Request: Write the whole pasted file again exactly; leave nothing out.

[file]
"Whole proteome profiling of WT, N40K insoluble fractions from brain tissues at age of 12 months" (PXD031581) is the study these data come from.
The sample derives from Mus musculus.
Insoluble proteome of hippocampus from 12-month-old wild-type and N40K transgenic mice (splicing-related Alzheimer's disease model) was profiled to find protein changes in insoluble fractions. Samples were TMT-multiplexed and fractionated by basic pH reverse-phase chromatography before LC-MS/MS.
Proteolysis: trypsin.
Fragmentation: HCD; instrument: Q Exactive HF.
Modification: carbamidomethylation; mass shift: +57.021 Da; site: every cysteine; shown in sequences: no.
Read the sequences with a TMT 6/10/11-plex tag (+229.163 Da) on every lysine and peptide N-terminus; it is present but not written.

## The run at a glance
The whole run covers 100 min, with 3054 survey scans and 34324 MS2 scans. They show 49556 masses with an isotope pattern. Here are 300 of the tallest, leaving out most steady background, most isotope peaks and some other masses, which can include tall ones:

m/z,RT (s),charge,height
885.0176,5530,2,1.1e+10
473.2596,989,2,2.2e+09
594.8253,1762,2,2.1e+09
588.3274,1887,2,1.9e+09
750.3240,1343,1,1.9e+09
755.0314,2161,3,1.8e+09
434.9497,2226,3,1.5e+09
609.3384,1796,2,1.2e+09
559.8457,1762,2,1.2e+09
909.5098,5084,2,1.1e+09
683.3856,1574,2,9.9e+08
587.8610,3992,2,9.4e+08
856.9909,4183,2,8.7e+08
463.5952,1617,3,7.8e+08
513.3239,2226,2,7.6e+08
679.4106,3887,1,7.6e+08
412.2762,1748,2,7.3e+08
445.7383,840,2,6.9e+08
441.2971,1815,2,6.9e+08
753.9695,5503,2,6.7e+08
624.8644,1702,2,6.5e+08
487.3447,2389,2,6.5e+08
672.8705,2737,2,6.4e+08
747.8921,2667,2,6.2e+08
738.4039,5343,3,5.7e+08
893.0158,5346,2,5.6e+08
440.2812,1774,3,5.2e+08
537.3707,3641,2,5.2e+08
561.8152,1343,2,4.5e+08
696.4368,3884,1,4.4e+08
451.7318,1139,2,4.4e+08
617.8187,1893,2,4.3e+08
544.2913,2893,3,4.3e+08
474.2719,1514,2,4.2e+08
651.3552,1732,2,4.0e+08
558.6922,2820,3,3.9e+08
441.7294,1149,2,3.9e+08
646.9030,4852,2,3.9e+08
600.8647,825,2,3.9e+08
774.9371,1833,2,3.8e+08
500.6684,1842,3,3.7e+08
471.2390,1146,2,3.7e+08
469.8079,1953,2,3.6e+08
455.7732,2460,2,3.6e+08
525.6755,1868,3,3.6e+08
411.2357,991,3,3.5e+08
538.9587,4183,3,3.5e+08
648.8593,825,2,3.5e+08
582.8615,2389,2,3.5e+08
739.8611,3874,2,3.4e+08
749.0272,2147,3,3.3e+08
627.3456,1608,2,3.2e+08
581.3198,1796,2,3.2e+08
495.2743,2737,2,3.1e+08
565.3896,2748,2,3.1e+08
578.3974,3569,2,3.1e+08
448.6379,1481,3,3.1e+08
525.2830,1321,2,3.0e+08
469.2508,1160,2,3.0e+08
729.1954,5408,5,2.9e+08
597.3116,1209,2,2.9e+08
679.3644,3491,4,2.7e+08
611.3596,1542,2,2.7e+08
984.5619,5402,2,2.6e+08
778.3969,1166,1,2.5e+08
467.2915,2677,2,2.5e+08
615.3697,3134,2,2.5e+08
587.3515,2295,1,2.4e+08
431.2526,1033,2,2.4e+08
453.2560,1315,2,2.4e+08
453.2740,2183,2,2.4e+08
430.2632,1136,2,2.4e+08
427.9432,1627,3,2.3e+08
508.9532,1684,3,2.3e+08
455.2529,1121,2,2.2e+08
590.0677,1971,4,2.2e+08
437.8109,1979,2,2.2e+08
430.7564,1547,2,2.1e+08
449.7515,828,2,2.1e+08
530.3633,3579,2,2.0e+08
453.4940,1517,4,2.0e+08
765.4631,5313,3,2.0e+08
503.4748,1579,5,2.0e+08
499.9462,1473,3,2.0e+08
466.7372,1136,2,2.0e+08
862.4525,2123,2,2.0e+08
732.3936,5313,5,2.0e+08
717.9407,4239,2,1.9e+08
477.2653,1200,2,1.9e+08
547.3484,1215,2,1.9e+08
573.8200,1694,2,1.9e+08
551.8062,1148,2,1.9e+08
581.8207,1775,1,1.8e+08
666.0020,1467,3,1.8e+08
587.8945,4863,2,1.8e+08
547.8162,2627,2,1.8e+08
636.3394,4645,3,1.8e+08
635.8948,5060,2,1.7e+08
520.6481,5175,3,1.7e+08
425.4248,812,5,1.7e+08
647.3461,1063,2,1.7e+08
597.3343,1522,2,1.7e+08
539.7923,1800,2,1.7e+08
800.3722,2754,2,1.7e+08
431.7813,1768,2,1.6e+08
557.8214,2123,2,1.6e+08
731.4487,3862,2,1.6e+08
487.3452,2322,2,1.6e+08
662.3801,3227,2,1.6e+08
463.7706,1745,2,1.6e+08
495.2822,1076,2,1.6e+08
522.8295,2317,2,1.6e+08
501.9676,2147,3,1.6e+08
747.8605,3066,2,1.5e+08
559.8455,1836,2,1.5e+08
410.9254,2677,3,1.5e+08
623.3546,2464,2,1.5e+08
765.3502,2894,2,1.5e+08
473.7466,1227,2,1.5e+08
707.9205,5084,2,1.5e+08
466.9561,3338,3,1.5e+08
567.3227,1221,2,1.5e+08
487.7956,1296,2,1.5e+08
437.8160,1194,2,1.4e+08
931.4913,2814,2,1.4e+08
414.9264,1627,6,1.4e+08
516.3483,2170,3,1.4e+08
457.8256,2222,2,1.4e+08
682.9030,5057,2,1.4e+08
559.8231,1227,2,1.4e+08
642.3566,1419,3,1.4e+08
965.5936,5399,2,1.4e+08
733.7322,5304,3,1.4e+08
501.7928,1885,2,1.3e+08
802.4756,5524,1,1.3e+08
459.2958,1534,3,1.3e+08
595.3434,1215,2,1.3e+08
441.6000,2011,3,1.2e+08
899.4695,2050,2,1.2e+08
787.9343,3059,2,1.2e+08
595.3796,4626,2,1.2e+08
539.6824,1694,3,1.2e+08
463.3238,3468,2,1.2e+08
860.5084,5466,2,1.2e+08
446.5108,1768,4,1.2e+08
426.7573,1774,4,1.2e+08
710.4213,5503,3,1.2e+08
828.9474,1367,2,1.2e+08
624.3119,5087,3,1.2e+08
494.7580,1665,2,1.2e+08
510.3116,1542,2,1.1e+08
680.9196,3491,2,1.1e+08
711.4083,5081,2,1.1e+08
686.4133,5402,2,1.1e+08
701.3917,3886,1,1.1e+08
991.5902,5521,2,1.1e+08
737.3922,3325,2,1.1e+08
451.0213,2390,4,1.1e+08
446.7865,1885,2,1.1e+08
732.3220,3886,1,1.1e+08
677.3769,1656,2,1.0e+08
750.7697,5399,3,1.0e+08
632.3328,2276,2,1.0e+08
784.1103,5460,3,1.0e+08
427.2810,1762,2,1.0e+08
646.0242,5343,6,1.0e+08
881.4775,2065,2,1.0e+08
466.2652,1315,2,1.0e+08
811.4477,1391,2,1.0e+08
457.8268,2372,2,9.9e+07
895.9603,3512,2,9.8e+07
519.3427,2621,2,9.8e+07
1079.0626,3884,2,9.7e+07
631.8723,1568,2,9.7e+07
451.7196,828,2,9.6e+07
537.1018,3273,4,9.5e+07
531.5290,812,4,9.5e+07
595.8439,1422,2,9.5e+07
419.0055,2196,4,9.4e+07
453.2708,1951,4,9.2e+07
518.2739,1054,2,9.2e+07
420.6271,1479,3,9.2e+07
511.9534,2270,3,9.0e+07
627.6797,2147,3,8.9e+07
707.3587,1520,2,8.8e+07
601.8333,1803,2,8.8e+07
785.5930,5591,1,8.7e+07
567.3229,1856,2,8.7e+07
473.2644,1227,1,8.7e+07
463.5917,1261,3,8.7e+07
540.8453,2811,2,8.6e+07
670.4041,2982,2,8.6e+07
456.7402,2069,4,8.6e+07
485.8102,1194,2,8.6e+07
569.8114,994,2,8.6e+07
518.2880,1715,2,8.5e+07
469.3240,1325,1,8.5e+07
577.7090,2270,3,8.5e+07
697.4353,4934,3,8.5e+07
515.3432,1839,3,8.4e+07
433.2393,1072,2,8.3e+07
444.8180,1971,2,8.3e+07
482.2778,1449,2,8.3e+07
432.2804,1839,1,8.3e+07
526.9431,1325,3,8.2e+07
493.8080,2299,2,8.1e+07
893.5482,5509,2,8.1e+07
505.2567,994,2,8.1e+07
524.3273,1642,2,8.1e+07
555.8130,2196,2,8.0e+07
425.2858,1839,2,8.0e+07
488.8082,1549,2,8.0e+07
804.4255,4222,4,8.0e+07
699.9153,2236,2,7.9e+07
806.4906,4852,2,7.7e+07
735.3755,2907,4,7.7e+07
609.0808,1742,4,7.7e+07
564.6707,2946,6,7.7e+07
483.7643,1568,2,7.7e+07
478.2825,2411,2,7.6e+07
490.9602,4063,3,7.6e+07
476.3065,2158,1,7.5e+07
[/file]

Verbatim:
"Whole proteome profiling of WT, N40K insoluble fractions from brain tissues at age of 12 months" (PXD031581) is the study these data come from.
The sample derives from Mus musculus.
Insoluble proteome of hippocampus from 12-month-old wild-type and N40K transgenic mice (splicing-related Alzheimer's disease model) was profiled to find protein changes in insoluble fractions. Samples were TMT-multiplexed and fractionated by basic pH reverse-phase chromatography before LC-MS/MS.
Proteolysis: trypsin.
Fragmentation: HCD; instrument: Q Exactive HF.
Modification: carbamidomethylation; mass shift: +57.021 Da; site: every cysteine; shown in sequences: no.
Read the sequences with a TMT 6/10/11-plex tag (+229.163 Da) on every lysine and peptide N-terminus; it is present but not written.

## The run at a glance
The whole run covers 100 min, with 3054 survey scans and 34324 MS2 scans. They show 49556 masses with an isotope pattern. Here are 300 of the tallest, leaving out most steady background, most isotope peaks and some other masses, which can include tall ones:

m/z,RT (s),charge,height
885.0176,5530,2,1.1e+10
473.2596,989,2,2.2e+09
594.8253,1762,2,2.1e+09
588.3274,1887,2,1.9e+09
750.3240,1343,1,1.9e+09
755.0314,2161,3,1.8e+09
434.9497,2226,3,1.5e+09
609.3384,1796,2,1.2e+09
559.8457,1762,2,1.2e+09
909.5098,5084,2,1.1e+09
683.3856,1574,2,9.9e+08
587.8610,3992,2,9.4e+08
856.9909,4183,2,8.7e+08
463.5952,1617,3,7.8e+08
513.3239,2226,2,7.6e+08
679.4106,3887,1,7.6e+08
412.2762,1748,2,7.3e+08
445.7383,840,2,6.9e+08
441.2971,1815,2,6.9e+08
753.9695,5503,2,6.7e+08
624.8644,1702,2,6.5e+08
487.3447,2389,2,6.5e+08
672.8705,2737,2,6.4e+08
747.8921,2667,2,6.2e+08
738.4039,5343,3,5.7e+08
893.0158,5346,2,5.6e+08
440.2812,1774,3,5.2e+08
537.3707,3641,2,5.2e+08
561.8152,1343,2,4.5e+08
696.4368,3884,1,4.4e+08
451.7318,1139,2,4.4e+08
617.8187,1893,2,4.3e+08
544.2913,2893,3,4.3e+08
474.2719,1514,2,4.2e+08
651.3552,1732,2,4.0e+08
558.6922,2820,3,3.9e+08
441.7294,1149,2,3.9e+08
646.9030,4852,2,3.9e+08
600.8647,825,2,3.9e+08
774.9371,1833,2,3.8e+08
500.6684,1842,3,3.7e+08
471.2390,1146,2,3.7e+08
469.8079,1953,2,3.6e+08
455.7732,2460,2,3.6e+08
525.6755,1868,3,3.6e+08
411.2357,991,3,3.5e+08
538.9587,4183,3,3.5e+08
648.8593,825,2,3.5e+08
582.8615,2389,2,3.5e+08
739.8611,3874,2,3.4e+08
749.0272,2147,3,3.3e+08
627.3456,1608,2,3.2e+08
581.3198,1796,2,3.2e+08
495.2743,2737,2,3.1e+08
565.3896,2748,2,3.1e+08
578.3974,3569,2,3.1e+08
448.6379,1481,3,3.1e+08
525.2830,1321,2,3.0e+08
469.2508,1160,2,3.0e+08
729.1954,5408,5,2.9e+08
597.3116,1209,2,2.9e+08
679.3644,3491,4,2.7e+08
611.3596,1542,2,2.7e+08
984.5619,5402,2,2.6e+08
778.3969,1166,1,2.5e+08
467.2915,2677,2,2.5e+08
615.3697,3134,2,2.5e+08
587.3515,2295,1,2.4e+08
431.2526,1033,2,2.4e+08
453.2560,1315,2,2.4e+08
453.2740,2183,2,2.4e+08
430.2632,1136,2,2.4e+08
427.9432,1627,3,2.3e+08
508.9532,1684,3,2.3e+08
455.2529,1121,2,2.2e+08
590.0677,1971,4,2.2e+08
437.8109,1979,2,2.2e+08
430.7564,1547,2,2.1e+08
449.7515,828,2,2.1e+08
530.3633,3579,2,2.0e+08
453.4940,1517,4,2.0e+08
765.4631,5313,3,2.0e+08
503.4748,1579,5,2.0e+08
499.9462,1473,3,2.0e+08
466.7372,1136,2,2.0e+08
862.4525,2123,2,2.0e+08
732.3936,5313,5,2.0e+08
717.9407,4239,2,1.9e+08
477.2653,1200,2,1.9e+08
547.3484,1215,2,1.9e+08
573.8200,1694,2,1.9e+08
551.8062,1148,2,1.9e+08
581.8207,1775,1,1.8e+08
666.0020,1467,3,1.8e+08
587.8945,4863,2,1.8e+08
547.8162,2627,2,1.8e+08
636.3394,4645,3,1.8e+08
635.8948,5060,2,1.7e+08
520.6481,5175,3,1.7e+08
425.4248,812,5,1.7e+08
647.3461,1063,2,1.7e+08
597.3343,1522,2,1.7e+08
539.7923,1800,2,1.7e+08
800.3722,2754,2,1.7e+08
431.7813,1768,2,1.6e+08
557.8214,2123,2,1.6e+08
731.4487,3862,2,1.6e+08
487.3452,2322,2,1.6e+08
662.3801,3227,2,1.6e+08
463.7706,1745,2,1.6e+08
495.2822,1076,2,1.6e+08
522.8295,2317,2,1.6e+08
501.9676,2147,3,1.6e+08
747.8605,3066,2,1.5e+08
559.8455,1836,2,1.5e+08
410.9254,2677,3,1.5e+08
623.3546,2464,2,1.5e+08
765.3502,2894,2,1.5e+08
473.7466,1227,2,1.5e+08
707.9205,5084,2,1.5e+08
466.9561,3338,3,1.5e+08
567.3227,1221,2,1.5e+08
487.7956,1296,2,1.5e+08
437.8160,1194,2,1.4e+08
931.4913,2814,2,1.4e+08
414.9264,1627,6,1.4e+08
516.3483,2170,3,1.4e+08
457.8256,2222,2,1.4e+08
682.9030,5057,2,1.4e+08
559.8231,1227,2,1.4e+08
642.3566,1419,3,1.4e+08
965.5936,5399,2,1.4e+08
733.7322,5304,3,1.4e+08
501.7928,1885,2,1.3e+08
802.4756,5524,1,1.3e+08
459.2958,1534,3,1.3e+08
595.3434,1215,2,1.3e+08
441.6000,2011,3,1.2e+08
899.4695,2050,2,1.2e+08
787.9343,3059,2,1.2e+08
595.3796,4626,2,1.2e+08
539.6824,1694,3,1.2e+08
463.3238,3468,2,1.2e+08
860.5084,5466,2,1.2e+08
446.5108,1768,4,1.2e+08
426.7573,1774,4,1.2e+08
710.4213,5503,3,1.2e+08
828.9474,1367,2,1.2e+08
624.3119,5087,3,1.2e+08
494.7580,1665,2,1.2e+08
510.3116,1542,2,1.1e+08
680.9196,3491,2,1.1e+08
711.4083,5081,2,1.1e+08
686.4133,5402,2,1.1e+08
701.3917,3886,1,1.1e+08
991.5902,5521,2,1.1e+08
737.3922,3325,2,1.1e+08
451.0213,2390,4,1.1e+08
446.7865,1885,2,1.1e+08
732.3220,3886,1,1.1e+08
677.3769,1656,2,1.0e+08
750.7697,5399,3,1.0e+08
632.3328,2276,2,1.0e+08
784.1103,5460,3,1.0e+08
427.2810,1762,2,1.0e+08
646.0242,5343,6,1.0e+08
881.4775,2065,2,1.0e+08
466.2652,1315,2,1.0e+08
811.4477,1391,2,1.0e+08
457.8268,2372,2,9.9e+07
895.9603,3512,2,9.8e+07
519.3427,2621,2,9.8e+07
1079.0626,3884,2,9.7e+07
631.8723,1568,2,9.7e+07
451.7196,828,2,9.6e+07
537.1018,3273,4,9.5e+07
531.5290,812,4,9.5e+07
595.8439,1422,2,9.5e+07
419.0055,2196,4,9.4e+07
453.2708,1951,4,9.2e+07
518.2739,1054,2,9.2e+07
420.6271,1479,3,9.2e+07
511.9534,2270,3,9.0e+07
627.6797,2147,3,8.9e+07
707.3587,1520,2,8.8e+07
601.8333,1803,2,8.8e+07
785.5930,5591,1,8.7e+07
567.3229,1856,2,8.7e+07
473.2644,1227,1,8.7e+07
463.5917,1261,3,8.7e+07
540.8453,2811,2,8.6e+07
670.4041,2982,2,8.6e+07
456.7402,2069,4,8.6e+07
485.8102,1194,2,8.6e+07
569.8114,994,2,8.6e+07
518.2880,1715,2,8.5e+07
469.3240,1325,1,8.5e+07
577.7090,2270,3,8.5e+07
697.4353,4934,3,8.5e+07
515.3432,1839,3,8.4e+07
433.2393,1072,2,8.3e+07
444.8180,1971,2,8.3e+07
482.2778,1449,2,8.3e+07
432.2804,1839,1,8.3e+07
526.9431,1325,3,8.2e+07
493.8080,2299,2,8.1e+07
893.5482,5509,2,8.1e+07
505.2567,994,2,8.1e+07
524.3273,1642,2,8.1e+07
555.8130,2196,2,8.0e+07
425.2858,1839,2,8.0e+07
488.8082,1549,2,8.0e+07
804.4255,4222,4,8.0e+07
699.9153,2236,2,7.9e+07
806.4906,4852,2,7.7e+07
735.3755,2907,4,7.7e+07
609.0808,1742,4,7.7e+07
564.6707,2946,6,7.7e+07
483.7643,1568,2,7.7e+07
478.2825,2411,2,7.6e+07
490.9602,4063,3,7.6e+07
476.3065,2158,1,7.5e+07